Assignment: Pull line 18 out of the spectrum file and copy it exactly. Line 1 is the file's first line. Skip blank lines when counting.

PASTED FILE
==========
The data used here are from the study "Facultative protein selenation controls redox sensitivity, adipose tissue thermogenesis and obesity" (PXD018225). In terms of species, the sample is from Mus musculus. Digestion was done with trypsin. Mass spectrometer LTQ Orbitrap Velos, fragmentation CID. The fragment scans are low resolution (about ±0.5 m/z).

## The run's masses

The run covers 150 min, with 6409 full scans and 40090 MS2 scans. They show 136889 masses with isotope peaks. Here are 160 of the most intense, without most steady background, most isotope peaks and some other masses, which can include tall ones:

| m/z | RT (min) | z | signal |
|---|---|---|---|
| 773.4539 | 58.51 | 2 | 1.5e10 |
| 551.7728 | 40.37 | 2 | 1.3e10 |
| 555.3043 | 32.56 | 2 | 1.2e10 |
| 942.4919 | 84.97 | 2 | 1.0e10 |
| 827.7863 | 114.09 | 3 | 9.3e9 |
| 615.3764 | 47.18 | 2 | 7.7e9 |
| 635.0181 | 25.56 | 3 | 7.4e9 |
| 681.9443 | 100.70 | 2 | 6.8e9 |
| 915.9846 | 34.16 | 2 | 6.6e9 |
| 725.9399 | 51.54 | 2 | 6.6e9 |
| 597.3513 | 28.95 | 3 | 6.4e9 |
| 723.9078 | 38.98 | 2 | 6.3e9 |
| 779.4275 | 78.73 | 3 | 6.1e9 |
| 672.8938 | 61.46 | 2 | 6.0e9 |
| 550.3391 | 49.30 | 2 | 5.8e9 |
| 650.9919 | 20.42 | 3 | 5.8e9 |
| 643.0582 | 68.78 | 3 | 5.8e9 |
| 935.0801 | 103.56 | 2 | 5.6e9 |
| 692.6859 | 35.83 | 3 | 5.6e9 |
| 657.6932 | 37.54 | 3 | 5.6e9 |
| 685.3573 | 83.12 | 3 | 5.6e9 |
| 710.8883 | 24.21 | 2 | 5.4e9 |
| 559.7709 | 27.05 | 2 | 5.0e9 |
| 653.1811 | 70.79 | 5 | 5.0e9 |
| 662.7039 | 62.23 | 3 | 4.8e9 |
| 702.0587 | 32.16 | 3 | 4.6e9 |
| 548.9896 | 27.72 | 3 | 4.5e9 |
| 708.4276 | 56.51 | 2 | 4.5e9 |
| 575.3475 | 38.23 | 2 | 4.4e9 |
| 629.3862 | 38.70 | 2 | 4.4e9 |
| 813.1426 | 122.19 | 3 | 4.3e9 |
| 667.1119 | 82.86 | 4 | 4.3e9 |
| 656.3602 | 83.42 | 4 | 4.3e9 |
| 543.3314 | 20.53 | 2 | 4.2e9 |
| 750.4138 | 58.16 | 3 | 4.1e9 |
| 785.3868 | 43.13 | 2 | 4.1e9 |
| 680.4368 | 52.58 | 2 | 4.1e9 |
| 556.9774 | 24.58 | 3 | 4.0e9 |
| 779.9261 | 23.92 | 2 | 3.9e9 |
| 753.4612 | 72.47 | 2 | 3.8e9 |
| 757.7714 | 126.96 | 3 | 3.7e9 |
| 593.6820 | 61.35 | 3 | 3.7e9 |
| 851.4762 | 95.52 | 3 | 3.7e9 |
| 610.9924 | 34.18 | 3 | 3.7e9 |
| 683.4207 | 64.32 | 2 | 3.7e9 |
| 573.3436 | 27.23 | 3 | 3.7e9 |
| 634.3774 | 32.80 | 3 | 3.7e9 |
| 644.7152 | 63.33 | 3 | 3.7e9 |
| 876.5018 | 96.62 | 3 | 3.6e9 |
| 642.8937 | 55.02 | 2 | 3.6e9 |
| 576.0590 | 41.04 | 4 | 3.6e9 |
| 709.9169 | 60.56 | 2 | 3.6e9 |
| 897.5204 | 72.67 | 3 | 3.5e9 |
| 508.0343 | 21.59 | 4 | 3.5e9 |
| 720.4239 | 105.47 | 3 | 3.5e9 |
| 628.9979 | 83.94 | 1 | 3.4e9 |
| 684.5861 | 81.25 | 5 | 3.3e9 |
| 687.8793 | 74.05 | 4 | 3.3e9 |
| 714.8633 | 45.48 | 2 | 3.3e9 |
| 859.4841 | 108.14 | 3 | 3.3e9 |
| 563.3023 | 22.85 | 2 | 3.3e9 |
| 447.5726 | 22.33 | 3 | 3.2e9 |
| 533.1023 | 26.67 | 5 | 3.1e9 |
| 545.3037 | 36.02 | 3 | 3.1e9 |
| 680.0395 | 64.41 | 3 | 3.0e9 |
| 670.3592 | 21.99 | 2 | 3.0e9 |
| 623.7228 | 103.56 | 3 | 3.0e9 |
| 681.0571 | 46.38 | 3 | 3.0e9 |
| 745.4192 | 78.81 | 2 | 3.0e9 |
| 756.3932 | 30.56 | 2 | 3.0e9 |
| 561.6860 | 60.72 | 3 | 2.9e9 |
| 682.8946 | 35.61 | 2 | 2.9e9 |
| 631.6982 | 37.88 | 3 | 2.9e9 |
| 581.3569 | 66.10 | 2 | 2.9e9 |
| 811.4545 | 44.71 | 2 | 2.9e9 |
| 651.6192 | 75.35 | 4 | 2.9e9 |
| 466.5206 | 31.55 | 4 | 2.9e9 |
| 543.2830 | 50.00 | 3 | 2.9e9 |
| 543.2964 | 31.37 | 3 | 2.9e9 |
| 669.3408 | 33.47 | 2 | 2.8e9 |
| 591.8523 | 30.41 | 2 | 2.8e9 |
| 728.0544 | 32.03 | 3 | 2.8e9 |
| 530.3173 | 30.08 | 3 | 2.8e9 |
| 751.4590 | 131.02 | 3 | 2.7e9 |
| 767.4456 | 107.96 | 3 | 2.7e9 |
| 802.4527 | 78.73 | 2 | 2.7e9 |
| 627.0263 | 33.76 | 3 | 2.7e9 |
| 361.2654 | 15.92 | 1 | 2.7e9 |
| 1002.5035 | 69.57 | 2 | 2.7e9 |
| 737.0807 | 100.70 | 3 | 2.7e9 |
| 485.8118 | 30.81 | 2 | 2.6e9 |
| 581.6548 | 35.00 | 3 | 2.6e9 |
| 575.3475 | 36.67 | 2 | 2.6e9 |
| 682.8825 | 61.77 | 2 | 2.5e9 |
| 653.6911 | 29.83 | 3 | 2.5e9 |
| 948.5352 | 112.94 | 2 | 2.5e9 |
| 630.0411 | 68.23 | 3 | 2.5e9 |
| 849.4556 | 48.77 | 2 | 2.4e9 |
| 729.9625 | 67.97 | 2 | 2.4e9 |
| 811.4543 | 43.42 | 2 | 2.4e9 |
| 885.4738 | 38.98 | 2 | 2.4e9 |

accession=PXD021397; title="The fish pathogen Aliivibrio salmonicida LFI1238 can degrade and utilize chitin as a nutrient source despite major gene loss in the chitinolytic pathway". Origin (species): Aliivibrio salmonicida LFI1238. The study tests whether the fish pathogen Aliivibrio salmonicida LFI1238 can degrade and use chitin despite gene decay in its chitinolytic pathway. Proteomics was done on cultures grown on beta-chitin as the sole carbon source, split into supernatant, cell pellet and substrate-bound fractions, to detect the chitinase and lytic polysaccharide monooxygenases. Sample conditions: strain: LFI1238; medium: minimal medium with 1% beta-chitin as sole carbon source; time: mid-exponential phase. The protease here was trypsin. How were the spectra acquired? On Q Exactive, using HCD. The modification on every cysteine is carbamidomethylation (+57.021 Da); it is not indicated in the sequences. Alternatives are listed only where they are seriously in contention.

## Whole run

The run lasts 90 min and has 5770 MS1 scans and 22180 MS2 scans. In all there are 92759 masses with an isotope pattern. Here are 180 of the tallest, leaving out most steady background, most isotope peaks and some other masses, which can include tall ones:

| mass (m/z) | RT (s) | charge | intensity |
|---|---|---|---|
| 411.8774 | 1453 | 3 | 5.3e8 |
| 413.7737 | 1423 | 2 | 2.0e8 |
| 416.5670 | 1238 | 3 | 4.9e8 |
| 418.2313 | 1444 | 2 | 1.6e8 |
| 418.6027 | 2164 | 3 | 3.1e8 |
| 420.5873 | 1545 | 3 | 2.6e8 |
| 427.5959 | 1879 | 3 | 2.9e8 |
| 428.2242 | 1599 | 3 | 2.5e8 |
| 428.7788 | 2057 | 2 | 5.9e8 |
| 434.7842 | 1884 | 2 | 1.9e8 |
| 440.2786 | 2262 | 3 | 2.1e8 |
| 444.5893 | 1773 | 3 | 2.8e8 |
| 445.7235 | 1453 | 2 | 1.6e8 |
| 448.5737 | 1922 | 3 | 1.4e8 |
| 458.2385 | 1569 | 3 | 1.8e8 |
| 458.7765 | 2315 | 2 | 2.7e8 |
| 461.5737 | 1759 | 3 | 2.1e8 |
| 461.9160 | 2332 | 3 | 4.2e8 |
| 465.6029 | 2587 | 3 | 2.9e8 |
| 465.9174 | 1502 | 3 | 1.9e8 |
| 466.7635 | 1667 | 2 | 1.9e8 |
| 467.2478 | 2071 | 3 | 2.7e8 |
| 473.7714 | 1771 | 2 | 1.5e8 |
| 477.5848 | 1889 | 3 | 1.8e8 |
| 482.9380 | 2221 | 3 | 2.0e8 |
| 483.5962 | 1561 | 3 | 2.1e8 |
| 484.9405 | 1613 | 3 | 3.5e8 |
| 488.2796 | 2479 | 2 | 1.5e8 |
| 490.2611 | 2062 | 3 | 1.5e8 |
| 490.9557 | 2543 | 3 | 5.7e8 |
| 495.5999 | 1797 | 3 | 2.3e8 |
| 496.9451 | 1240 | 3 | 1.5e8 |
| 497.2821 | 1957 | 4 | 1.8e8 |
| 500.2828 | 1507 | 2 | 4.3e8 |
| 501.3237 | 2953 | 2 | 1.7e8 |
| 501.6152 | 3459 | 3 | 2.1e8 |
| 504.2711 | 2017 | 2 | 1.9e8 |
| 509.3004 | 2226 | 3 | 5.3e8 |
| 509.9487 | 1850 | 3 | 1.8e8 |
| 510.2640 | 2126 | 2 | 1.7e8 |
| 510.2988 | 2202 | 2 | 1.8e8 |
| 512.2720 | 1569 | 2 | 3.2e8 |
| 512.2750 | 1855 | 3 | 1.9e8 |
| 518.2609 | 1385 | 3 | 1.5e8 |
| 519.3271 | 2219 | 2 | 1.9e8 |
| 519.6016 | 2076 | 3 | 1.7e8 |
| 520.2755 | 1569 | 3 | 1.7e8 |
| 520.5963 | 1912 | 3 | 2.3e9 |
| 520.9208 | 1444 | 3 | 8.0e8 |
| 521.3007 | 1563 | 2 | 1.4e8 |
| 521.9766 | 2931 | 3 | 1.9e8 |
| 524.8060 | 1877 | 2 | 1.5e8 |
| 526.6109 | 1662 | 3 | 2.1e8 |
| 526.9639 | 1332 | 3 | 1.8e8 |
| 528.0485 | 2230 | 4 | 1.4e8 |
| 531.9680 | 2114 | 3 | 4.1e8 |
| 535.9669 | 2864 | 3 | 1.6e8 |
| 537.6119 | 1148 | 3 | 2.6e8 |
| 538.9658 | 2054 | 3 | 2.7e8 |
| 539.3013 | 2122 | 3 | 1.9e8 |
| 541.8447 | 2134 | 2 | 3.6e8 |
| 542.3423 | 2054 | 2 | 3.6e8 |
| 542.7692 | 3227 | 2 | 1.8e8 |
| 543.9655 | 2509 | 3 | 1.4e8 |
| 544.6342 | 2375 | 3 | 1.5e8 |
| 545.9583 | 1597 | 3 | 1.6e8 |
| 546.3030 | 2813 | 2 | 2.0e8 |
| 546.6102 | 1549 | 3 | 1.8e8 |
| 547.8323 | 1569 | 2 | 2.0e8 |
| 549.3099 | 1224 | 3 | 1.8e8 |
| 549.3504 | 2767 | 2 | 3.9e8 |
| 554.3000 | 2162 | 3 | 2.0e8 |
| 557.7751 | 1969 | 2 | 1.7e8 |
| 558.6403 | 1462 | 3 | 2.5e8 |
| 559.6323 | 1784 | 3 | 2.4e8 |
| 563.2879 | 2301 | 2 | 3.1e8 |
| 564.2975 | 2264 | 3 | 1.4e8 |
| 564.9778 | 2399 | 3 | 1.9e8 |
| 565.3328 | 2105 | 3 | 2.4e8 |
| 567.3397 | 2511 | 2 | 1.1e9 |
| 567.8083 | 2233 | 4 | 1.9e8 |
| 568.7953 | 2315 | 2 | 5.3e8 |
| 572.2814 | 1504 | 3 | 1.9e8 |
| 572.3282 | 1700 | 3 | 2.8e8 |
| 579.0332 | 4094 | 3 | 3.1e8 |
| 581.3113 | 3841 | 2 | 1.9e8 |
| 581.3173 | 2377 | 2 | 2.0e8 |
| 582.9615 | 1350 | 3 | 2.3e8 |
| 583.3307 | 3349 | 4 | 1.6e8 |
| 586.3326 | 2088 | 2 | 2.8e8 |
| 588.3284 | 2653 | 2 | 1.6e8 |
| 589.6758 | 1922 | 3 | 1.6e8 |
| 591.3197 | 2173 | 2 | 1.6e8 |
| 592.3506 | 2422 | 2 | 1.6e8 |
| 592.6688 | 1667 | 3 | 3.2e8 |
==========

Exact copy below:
| 779.4275 | 78.73 | 3 | 6.1e9 |